What concerns me is less the predictive insight of a few authors like Max, or Michael Moore or Susan Kendzior than our habit of leaping to conclusions before all the data are in. We now know that Clinton won the popular vote by around two million votes. We know that Clinton won by overwhelming margins in most of the northeast as well as throughout the West Coast, in states that account for two-thirds of the entire US economy. There is, moreover, one reads online, growing evidence of voter suppression, manipulation and outright voter fraud in the rust belt states that cost Clinton the election.

These facts, if they are, indeed, facts, to not discredit the insights mentioned above. They do, however, require us to think more critically about the parts of the country where Trump voters are found and how votes are counted. Sweeping generalizations based on culturalogical reasoning need to be tempered with understanding of where they most certainly did not apply as well as of where they did.

 

John:  “There is, moreover, one reads online, growing evidence of voter suppression, manipulation and outright voter fraud in the rust belt states that cost Clinton the election.
These facts, if they are, indeed, facts, to not discredit the insights mentioned above. They do, however, require us to think more critically about the parts of the country where Trump voters are found and how votes are counted. Sweeping generalizations based on culturalogical reasoning need to be tempered with understanding of where they most certainly did not apply as well as of where they did.” 

    I see a couple of problems here.  When an argument involves “one reads online . . .” doesn’t that inject a note of innuendo that doesn’t belong in a dispassionate analysis?  And that “evidence of voter suppression” seems to have been discredited by the very statistician who aired the possibility.  From the NY Times: 

 

“Were this year’s deviations from pre-election polls the results of a cyberattack?” J. Alex Halderman, a computer science professor at the University of Michigan who has studied the vulnerabilities of election systems at length, wrote on Medium on Wednesday as the calls based on his conclusions mounted. “Probably not.”

More likely, he wrote, pre-election polls were “systematically wrong.” But the only way to resolve the lingering questions would be to examine “paper ballots and voting equipment in critical states,” he wrote.

Tellingly, the pleas for recounts have gained no support from the Clinton campaign, which has concluded, along with outside experts, that it is highly unlikely the outcome would change even after an expensive and time-consuming review of ballots.

    You’re right to suggest that ethnography and attendant cultural analysis be done of Hillary voters as well as those secret and not-so-secret Trumpers out there.  A really interesting place to begin might be where Hillary won an incredible majority, far higher than anywhere in the country:  Washington D. C.  Some 93 percent of the vote.  All those bureaucrats and lobbyists who brought us perpetual war, an unmanageable health care system, a failed education system, an economy hemorrhaging jobs, and staggering income inequality had no problem in seeing where their interests lay.  Drain the Swamp.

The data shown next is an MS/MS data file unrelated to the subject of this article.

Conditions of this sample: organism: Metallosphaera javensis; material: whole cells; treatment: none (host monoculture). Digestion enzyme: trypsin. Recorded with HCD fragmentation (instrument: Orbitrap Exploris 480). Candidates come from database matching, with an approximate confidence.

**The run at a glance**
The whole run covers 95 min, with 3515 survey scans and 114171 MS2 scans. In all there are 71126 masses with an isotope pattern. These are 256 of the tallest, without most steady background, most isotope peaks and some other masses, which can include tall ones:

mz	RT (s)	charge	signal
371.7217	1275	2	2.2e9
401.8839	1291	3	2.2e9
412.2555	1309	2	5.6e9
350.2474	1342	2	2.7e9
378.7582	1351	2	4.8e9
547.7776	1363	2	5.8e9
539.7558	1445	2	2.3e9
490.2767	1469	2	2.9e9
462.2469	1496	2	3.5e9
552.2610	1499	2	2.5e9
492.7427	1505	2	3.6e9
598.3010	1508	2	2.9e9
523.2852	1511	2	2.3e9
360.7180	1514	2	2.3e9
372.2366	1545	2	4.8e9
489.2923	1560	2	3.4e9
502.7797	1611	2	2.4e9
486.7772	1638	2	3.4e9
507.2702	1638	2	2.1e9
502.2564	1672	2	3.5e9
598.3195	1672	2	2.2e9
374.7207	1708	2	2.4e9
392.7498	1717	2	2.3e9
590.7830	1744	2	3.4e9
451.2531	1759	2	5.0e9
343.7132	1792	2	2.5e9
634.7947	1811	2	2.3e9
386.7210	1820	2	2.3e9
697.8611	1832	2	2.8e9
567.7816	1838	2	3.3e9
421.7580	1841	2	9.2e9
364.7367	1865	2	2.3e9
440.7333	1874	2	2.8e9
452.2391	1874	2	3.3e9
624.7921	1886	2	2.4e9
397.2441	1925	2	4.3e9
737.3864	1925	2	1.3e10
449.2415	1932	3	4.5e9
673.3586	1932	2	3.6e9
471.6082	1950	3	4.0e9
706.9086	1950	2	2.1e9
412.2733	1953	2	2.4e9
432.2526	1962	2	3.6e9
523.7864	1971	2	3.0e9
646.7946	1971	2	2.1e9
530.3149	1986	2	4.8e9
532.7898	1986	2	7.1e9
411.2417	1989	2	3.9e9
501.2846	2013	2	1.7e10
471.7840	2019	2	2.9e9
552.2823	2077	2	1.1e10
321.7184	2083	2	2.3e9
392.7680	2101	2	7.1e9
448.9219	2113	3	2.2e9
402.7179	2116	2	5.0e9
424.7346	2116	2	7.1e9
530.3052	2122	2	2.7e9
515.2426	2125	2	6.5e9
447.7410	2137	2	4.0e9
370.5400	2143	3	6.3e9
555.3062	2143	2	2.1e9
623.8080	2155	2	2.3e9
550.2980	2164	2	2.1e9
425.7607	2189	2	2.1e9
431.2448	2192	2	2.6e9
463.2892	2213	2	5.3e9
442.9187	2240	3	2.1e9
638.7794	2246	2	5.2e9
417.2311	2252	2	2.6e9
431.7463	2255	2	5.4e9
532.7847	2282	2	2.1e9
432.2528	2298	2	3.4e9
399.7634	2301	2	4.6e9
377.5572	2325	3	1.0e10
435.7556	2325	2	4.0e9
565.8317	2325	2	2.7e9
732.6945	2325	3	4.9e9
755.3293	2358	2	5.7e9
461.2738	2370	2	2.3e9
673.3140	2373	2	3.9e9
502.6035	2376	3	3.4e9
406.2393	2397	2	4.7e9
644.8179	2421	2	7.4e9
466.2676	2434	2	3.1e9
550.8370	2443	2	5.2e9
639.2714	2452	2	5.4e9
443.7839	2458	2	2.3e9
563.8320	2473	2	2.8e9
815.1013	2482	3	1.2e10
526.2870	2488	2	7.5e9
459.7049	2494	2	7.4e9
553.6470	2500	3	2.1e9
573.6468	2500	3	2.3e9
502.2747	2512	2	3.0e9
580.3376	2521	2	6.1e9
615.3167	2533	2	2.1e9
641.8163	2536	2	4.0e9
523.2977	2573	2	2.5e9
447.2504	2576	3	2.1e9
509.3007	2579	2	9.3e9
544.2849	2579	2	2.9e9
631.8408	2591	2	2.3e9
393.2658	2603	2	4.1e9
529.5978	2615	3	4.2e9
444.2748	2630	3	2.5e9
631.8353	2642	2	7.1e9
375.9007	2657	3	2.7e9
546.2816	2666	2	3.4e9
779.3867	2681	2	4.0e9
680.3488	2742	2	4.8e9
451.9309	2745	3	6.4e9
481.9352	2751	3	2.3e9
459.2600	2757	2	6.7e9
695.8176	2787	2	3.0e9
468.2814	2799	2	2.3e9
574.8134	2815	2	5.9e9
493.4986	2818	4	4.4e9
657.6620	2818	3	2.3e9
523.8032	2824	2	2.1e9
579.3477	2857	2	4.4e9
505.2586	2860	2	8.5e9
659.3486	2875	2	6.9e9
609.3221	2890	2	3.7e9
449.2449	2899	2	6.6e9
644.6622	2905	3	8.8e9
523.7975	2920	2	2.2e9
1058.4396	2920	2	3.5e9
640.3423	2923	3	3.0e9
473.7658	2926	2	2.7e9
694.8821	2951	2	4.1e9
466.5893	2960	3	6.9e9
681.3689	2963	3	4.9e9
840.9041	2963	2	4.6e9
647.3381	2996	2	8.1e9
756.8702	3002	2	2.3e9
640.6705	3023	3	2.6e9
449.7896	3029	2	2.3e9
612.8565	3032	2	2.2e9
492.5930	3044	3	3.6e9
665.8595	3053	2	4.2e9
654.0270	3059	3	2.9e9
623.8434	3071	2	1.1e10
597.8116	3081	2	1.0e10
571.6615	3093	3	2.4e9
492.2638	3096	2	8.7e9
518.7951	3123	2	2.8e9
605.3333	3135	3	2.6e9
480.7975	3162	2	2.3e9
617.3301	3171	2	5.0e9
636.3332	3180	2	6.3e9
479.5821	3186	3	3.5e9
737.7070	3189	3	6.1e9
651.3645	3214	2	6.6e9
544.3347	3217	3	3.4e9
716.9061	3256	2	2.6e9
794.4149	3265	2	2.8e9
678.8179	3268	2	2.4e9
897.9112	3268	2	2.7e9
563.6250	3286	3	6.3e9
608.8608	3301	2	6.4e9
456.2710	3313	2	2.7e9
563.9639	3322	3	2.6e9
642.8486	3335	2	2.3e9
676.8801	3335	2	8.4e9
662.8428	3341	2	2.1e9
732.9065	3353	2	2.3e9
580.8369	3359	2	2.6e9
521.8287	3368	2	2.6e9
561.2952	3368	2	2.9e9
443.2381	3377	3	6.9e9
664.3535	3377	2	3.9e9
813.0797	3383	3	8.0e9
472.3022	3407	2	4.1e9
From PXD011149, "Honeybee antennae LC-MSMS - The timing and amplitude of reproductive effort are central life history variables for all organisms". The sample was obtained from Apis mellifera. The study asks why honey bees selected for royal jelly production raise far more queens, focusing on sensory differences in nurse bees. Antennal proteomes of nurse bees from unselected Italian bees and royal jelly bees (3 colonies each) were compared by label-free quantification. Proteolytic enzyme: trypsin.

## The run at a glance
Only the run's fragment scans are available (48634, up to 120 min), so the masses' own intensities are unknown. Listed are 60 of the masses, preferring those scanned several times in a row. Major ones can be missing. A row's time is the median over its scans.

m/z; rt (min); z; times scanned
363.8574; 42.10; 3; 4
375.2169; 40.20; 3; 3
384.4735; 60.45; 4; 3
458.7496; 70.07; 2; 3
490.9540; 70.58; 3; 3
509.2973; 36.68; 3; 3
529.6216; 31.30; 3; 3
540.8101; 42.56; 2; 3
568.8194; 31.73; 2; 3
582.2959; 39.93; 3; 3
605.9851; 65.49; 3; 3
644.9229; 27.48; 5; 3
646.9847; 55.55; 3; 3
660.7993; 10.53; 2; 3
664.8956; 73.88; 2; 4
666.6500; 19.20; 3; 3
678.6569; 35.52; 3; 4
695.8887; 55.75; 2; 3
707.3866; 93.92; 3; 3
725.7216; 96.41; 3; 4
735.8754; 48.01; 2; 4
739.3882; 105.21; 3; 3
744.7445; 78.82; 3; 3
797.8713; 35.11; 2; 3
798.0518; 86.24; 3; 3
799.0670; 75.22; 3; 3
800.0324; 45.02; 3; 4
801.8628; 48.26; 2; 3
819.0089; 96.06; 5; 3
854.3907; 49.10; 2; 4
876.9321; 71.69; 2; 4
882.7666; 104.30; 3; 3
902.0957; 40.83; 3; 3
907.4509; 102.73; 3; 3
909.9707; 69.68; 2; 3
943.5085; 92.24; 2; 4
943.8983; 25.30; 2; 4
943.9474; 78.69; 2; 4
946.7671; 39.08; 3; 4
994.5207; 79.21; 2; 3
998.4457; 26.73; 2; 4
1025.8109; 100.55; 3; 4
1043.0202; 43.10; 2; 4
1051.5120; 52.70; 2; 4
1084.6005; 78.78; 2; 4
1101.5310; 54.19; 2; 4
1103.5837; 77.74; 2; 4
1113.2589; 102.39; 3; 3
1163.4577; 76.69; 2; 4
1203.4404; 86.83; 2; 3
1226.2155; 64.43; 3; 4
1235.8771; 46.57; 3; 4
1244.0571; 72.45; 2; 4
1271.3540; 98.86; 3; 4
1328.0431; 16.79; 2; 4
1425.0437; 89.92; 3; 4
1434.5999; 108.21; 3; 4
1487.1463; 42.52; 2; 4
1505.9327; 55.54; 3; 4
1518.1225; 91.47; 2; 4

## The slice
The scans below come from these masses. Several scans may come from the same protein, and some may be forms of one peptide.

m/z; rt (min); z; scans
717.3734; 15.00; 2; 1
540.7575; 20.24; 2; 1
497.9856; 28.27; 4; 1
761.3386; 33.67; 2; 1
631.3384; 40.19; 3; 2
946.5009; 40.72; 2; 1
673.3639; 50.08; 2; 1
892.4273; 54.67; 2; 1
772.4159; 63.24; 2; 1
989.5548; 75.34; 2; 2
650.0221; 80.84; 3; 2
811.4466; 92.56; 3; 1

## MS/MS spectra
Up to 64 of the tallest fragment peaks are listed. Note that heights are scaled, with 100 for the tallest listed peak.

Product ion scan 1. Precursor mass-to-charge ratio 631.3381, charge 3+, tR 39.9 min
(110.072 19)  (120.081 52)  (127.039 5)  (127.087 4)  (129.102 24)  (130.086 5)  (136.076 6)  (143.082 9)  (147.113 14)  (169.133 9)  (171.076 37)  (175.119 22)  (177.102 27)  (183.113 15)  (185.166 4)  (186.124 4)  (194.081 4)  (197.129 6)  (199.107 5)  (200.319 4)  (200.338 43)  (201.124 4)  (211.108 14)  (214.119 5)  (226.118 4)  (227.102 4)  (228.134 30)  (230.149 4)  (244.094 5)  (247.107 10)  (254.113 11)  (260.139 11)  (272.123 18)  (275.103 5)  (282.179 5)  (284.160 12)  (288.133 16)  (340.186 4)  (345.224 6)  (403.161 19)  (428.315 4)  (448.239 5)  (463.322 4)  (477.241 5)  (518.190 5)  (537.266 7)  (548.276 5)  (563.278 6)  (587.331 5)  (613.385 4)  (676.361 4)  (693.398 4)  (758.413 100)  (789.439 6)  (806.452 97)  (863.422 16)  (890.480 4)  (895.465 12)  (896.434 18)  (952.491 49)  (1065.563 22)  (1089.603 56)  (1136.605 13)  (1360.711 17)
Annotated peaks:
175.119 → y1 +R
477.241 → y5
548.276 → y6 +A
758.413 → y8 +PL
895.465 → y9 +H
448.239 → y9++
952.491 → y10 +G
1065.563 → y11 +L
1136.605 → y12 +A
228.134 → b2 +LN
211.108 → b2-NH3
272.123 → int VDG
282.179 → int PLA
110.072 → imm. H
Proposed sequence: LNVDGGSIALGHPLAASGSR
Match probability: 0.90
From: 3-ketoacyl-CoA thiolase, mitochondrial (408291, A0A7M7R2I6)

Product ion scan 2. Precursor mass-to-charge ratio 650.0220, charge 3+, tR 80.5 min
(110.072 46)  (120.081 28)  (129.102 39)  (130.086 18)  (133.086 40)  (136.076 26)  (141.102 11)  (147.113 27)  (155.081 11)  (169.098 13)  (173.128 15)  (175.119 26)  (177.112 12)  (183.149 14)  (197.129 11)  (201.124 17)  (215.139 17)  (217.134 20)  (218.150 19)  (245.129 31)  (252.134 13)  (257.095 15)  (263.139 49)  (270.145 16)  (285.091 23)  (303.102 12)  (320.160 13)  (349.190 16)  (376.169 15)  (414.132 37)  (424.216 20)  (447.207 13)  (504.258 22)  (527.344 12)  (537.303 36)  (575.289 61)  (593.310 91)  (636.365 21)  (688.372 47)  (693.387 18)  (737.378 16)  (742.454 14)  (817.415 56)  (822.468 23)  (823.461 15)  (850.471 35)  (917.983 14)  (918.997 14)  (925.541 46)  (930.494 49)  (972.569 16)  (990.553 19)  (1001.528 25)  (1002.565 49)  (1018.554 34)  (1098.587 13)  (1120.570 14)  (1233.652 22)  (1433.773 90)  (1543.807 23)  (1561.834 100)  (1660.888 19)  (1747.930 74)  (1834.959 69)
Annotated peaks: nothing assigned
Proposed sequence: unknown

Regarding those “sweeping generalizations based on culturalogical reasoning”: do you refer to Forte’s taking stereotypes of Trump and Hillary as far more accurate than the worthless polls?  Hillary as shrieking witch vs. Trump as a most improbable “blue collar billionaire” who galvanized hundreds of thousands in rallies that only Bernie came close to equaling?  It seems too high-flying to call Forte’s argument “culturalogical reasoning.”  I think he just has a keen eye for what’s right there before him.  Apart from all the graft and corruption, Hillary was hated in a personal way, often by those who had most to do with her.  For her shrieking speeches they gave her the title “Shrillary.”  And the Secret Service who guarded her?  When Hillary got a big plane for her later campaign and emblazoned it with “Stronger Together” in words as big as the “Trump” on Donald’s plane, her guard detail gave it another name that did not appear on the fuselage:  Broomstick One. 

 

Keith,

    You’re right about Forte’s brilliance in his early prediction.  He did err a bit though in claiming that Trump would bury Hillary by the summer; instead we got a nail-biter.  Forte’s latest sequel to his Trump piece, “Trump and Anthropology” is the best thing I’ve seen, not only on Trump but on American anthropologists’ reaction to the election results.  It’s classic and should be discussed.  Any chance that as a long-time colleague of Forte you could invite him to sign on here?  That would be great.